Protection of Children

Early child care program facilitates reshaping of rural future

Updated: Nov 24, 2020 Women of China Print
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The Parenting the Future (PTF) program, which provides early childhood development support and interventions to infants aged 3 or under and their families, rose to prominence as one of 625 rival projects at the 2020 World Innovation Summit for Education (WISE) on Oct 28.

As China's first early childhood development project to win a WISE award, the project offers free early education to infants aged 3 or under as well as free parenting training, striving to support the development and growth of children living in poverty-stricken areas.

Thanks to the project, the involved families have had a "facelift" and villagers' concept of parenting their children has been changed.

Fan Yao is one of the participants of the project. She serves as a parenting tutor and team leader at the project's parenting center in Ningshan county, Ankang city, northwest China's Shaanxi province, a pilot area of the project.

The PTF project began to recruit teachers in Ningshan when Fan's child was about 6 months old. She signed up and passed the exam.

After completing the project training, Fan started to work with another teacher, serving more than 30 children in the parenting center. She spent her time practicing and studying, and gradually became one of the best parenting tutors in the county.

In October 2019, Fan, on behalf of other excellent parenting tutors in Ningshan, participated in an event held in Beijing, and shared her experiences with her peers in the early childhood development.

As one of the first group of beneficiaries of the PTF program in Ningshan, Fan's daughter is growing up well. Her husband and mother-in-law both value her opinions because she knows how to raise child in a scientific way.

Li Jiemei, 30, has to raise her two sons on her own because her husband works away from home all year round. After the PTF came to Ningshan, she regularly took her sons to attend classes.

With the teachers' guidance, they worked together on the parent-child curriculum, which is designed to develop children's skills in language, cognition, movement, social interaction and emotional expression. A year later, her elder son was able to sing and her younger son was able to express himself in an appropriate way.

Li also found herself improving. She began to be able to control her emotional response to crying babies, and learned how to deal with negative moods.

More than 28,000 people, including over 9,500 children and 18,400 parents, have benefited from the program since it began in 2012.

The PTF was jointly launched and promoted by the Hupan Modou Foundation founded by 13 women Alibaba partners, the Administrators Training Center of the National Health Commission (NHC) and the Center for Experimental Economics in Education at Shaanxi Normal University, as well as local authorities.

Supported by the Department of Population Monitoring and Family Development of the NHC, the county-wide promotion of the PTF was rolled out in 2017. It has been implemented in Ningshan and Qingjian counties in Shaanxi province and Xunwu county in east China's Jiangxi province, with 30 parenting centers and three service stations.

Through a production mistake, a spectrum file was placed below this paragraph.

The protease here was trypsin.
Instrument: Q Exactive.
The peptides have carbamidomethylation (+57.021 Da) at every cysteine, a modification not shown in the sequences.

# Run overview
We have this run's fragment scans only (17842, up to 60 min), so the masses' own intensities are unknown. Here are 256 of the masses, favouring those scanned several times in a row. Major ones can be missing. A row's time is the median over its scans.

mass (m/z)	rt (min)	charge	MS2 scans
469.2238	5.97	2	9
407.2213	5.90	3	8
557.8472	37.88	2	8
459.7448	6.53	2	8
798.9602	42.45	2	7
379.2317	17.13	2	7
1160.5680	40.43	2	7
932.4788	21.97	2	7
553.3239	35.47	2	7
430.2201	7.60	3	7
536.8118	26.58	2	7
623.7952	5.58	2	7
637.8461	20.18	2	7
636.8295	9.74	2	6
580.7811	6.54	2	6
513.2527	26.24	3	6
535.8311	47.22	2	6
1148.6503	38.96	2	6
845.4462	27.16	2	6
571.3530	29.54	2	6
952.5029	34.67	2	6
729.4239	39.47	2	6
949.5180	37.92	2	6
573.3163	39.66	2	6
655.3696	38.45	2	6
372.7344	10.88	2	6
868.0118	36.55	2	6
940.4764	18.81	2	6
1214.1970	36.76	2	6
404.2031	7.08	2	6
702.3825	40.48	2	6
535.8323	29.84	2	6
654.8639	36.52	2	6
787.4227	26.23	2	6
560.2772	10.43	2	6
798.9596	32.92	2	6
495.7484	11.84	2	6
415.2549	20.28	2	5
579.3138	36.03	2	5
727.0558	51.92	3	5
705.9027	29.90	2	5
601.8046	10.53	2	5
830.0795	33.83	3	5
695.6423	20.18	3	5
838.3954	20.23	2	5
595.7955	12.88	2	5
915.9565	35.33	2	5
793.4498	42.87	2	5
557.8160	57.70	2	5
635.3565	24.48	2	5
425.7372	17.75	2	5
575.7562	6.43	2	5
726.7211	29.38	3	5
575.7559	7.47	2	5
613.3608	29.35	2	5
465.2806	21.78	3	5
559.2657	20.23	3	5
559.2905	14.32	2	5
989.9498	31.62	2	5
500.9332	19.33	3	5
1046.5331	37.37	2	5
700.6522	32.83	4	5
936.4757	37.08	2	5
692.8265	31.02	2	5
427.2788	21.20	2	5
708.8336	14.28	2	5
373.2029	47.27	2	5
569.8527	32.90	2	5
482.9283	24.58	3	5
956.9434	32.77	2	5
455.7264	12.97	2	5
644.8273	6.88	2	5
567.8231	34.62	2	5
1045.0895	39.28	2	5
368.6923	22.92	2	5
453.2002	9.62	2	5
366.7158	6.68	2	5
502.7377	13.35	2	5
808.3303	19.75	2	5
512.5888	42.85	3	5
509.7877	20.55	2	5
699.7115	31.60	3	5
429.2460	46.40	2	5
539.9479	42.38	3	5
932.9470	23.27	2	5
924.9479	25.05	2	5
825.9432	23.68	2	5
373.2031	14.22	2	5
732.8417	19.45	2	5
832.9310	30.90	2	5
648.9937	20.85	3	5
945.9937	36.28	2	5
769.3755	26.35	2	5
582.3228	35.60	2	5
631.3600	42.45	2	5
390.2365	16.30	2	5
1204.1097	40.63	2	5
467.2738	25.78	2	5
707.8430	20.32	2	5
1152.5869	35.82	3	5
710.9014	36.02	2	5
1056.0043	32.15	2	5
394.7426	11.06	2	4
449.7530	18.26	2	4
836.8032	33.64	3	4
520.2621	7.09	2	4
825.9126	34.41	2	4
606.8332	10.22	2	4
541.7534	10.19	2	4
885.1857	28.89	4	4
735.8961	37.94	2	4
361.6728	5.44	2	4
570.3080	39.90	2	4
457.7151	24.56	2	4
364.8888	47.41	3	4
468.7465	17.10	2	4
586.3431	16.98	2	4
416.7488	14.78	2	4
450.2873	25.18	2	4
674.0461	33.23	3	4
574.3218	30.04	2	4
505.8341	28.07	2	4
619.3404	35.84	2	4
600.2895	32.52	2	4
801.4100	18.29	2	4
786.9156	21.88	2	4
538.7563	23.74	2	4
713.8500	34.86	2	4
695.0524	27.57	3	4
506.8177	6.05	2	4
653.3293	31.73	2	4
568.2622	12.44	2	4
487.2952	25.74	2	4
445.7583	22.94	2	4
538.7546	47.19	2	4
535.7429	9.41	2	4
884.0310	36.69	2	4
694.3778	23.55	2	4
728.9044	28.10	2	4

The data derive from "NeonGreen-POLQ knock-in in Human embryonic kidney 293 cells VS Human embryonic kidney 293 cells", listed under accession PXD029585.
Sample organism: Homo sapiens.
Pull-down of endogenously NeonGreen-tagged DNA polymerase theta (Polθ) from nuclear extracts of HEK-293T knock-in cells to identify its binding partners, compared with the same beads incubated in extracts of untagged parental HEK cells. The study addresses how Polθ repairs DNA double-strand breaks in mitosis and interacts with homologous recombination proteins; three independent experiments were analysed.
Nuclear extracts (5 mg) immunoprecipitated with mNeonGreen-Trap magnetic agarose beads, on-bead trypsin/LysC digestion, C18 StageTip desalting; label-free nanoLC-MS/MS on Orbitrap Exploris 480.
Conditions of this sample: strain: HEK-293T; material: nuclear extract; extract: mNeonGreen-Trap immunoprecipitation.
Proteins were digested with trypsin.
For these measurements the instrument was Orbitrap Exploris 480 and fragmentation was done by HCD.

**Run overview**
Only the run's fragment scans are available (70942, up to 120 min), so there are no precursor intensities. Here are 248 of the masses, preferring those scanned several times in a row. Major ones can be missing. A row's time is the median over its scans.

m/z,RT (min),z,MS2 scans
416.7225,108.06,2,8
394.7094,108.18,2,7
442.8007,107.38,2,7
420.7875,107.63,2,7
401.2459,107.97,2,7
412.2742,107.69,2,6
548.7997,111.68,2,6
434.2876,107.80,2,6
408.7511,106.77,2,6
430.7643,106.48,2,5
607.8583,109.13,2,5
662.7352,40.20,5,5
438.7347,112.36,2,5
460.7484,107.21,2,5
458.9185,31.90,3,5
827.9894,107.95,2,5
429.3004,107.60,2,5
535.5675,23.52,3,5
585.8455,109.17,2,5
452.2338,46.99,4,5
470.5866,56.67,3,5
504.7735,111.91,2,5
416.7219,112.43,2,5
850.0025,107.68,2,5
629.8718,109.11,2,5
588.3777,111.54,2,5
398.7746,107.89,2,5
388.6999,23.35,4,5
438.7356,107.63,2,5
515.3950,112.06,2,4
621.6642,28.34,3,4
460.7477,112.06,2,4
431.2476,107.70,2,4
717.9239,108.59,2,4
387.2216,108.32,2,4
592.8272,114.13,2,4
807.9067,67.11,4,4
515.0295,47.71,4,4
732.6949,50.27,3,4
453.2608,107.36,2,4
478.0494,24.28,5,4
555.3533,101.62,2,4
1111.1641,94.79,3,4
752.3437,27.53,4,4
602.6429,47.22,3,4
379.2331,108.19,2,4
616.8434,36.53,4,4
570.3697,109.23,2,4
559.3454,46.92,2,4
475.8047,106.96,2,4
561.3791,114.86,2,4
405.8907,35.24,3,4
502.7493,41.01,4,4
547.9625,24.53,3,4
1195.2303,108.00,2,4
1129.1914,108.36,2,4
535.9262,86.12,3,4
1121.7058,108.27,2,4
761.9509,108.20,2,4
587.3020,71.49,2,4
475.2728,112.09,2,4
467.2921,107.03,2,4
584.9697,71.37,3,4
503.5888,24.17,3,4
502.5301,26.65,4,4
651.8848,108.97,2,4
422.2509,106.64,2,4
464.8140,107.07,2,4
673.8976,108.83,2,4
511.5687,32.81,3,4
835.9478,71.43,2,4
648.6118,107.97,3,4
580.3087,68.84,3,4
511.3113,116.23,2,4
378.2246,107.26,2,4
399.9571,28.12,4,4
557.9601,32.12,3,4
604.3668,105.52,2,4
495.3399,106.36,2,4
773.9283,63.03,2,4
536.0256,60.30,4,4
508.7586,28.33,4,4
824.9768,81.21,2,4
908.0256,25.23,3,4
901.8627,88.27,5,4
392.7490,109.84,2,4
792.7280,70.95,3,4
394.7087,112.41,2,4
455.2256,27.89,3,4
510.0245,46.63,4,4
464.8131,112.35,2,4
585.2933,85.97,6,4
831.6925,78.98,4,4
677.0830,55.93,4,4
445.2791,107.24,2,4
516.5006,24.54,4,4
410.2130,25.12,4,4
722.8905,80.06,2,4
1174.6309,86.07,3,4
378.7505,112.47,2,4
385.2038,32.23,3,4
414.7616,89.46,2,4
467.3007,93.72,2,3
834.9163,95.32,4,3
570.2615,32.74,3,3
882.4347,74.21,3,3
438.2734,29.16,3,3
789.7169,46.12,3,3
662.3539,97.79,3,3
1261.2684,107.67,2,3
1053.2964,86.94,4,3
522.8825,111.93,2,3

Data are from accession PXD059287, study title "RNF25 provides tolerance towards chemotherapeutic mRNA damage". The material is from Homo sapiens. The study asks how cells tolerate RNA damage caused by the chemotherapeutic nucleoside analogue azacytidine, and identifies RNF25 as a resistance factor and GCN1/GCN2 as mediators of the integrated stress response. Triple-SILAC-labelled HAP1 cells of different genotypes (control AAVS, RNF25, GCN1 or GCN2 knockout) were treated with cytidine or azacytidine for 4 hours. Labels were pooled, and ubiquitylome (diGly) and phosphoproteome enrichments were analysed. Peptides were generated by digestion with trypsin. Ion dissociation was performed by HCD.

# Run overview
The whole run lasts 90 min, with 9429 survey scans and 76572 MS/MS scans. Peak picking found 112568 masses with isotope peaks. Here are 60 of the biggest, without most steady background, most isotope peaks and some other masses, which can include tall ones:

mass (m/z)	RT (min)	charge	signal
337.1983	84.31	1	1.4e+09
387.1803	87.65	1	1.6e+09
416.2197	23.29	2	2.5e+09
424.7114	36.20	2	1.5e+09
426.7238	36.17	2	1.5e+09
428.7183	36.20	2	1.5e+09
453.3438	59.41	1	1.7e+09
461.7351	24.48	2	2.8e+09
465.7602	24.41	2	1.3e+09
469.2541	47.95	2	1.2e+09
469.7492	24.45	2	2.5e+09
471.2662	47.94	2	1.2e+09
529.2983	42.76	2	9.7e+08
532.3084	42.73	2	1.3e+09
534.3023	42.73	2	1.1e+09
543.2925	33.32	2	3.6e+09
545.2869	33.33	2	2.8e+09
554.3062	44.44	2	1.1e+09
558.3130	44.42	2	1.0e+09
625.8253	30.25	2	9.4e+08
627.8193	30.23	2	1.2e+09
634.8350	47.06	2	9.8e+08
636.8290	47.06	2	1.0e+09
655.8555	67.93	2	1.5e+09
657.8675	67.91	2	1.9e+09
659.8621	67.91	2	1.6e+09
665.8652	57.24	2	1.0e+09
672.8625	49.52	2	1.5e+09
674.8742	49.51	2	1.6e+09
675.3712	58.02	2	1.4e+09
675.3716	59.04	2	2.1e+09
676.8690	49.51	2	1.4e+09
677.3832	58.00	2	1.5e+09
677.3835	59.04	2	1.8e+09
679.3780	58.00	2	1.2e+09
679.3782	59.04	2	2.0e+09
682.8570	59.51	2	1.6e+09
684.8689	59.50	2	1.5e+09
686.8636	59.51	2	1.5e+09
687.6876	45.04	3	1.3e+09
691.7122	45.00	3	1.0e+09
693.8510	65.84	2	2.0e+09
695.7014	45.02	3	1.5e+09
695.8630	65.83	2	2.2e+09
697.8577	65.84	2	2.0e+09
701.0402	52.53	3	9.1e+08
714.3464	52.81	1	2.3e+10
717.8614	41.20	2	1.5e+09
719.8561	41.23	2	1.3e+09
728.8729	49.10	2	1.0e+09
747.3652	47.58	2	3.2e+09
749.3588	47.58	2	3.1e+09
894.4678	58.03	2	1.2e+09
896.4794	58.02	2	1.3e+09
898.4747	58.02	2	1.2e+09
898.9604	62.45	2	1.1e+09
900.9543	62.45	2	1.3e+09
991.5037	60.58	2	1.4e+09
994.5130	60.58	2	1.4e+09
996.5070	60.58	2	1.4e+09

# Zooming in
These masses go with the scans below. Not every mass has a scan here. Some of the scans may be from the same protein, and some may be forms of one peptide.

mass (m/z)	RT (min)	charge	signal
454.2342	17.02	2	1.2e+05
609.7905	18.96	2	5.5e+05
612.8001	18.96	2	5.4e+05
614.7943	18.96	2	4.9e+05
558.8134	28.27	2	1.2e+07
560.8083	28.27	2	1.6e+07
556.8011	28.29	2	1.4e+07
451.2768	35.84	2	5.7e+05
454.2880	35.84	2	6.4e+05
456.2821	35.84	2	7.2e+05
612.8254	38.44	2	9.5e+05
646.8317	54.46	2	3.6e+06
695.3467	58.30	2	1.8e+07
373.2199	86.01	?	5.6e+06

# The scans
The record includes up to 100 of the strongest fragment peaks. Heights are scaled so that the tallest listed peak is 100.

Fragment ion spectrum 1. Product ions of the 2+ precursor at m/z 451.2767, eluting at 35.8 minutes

Peng Lei from Alibaba, an initiator of the project, who has been on the Forbes List of Top 100 most powerful women in the world since 2013, recalled that her parents subscribed children's comics for her when she was about 3 years old.

"My mother wouldn't tell bedtime stories, but I could read by myself. I am grateful to my parents for sending me those books," Peng noted.

"I was deeply involved in this project," she said, adding that she will continue to spur its development by engaging more social forces and people.

According to the needs of children aged 3 and under and their families in underdeveloped areas, the project designed a parent-child curriculum and provided integrated services such as setting up parenting centers and conducting family visits. This has helped parents become aware of the importance of parenting, improved their parenting skills, encouraged children to develop their abilities, and reduced the risk of early developmental delays.

According to evaluation data and observations, the project's participants are more extroverted. They have better ability to express themselves than children not involved, and their cognitive abilities are also significantly improved, said Cai Jianhua, Party secretary and deputy director of the NHC Administrators Training Center.

Cai noted that these changes have created a more harmonious atmosphere throughout the rural community. After being trained, young mothers will work as parenting tutors with a stable income and social security, so that they can take good care of their own children and take an active role in the program, he explained, adding that rural women who join the PTF become more confident and deliver positive energies to their children.

The project is a good example of the cooperation between government departments and social institutions, the WISE Award committee commented.

The NHC Department of Population Monitoring and Family Development also signed a memorandum of cooperation with the Hupan Modou Foundation this July under which the PTF's progress in more underdeveloped areas will be accelerated and a service model of child care suitable for local conditions will be explored.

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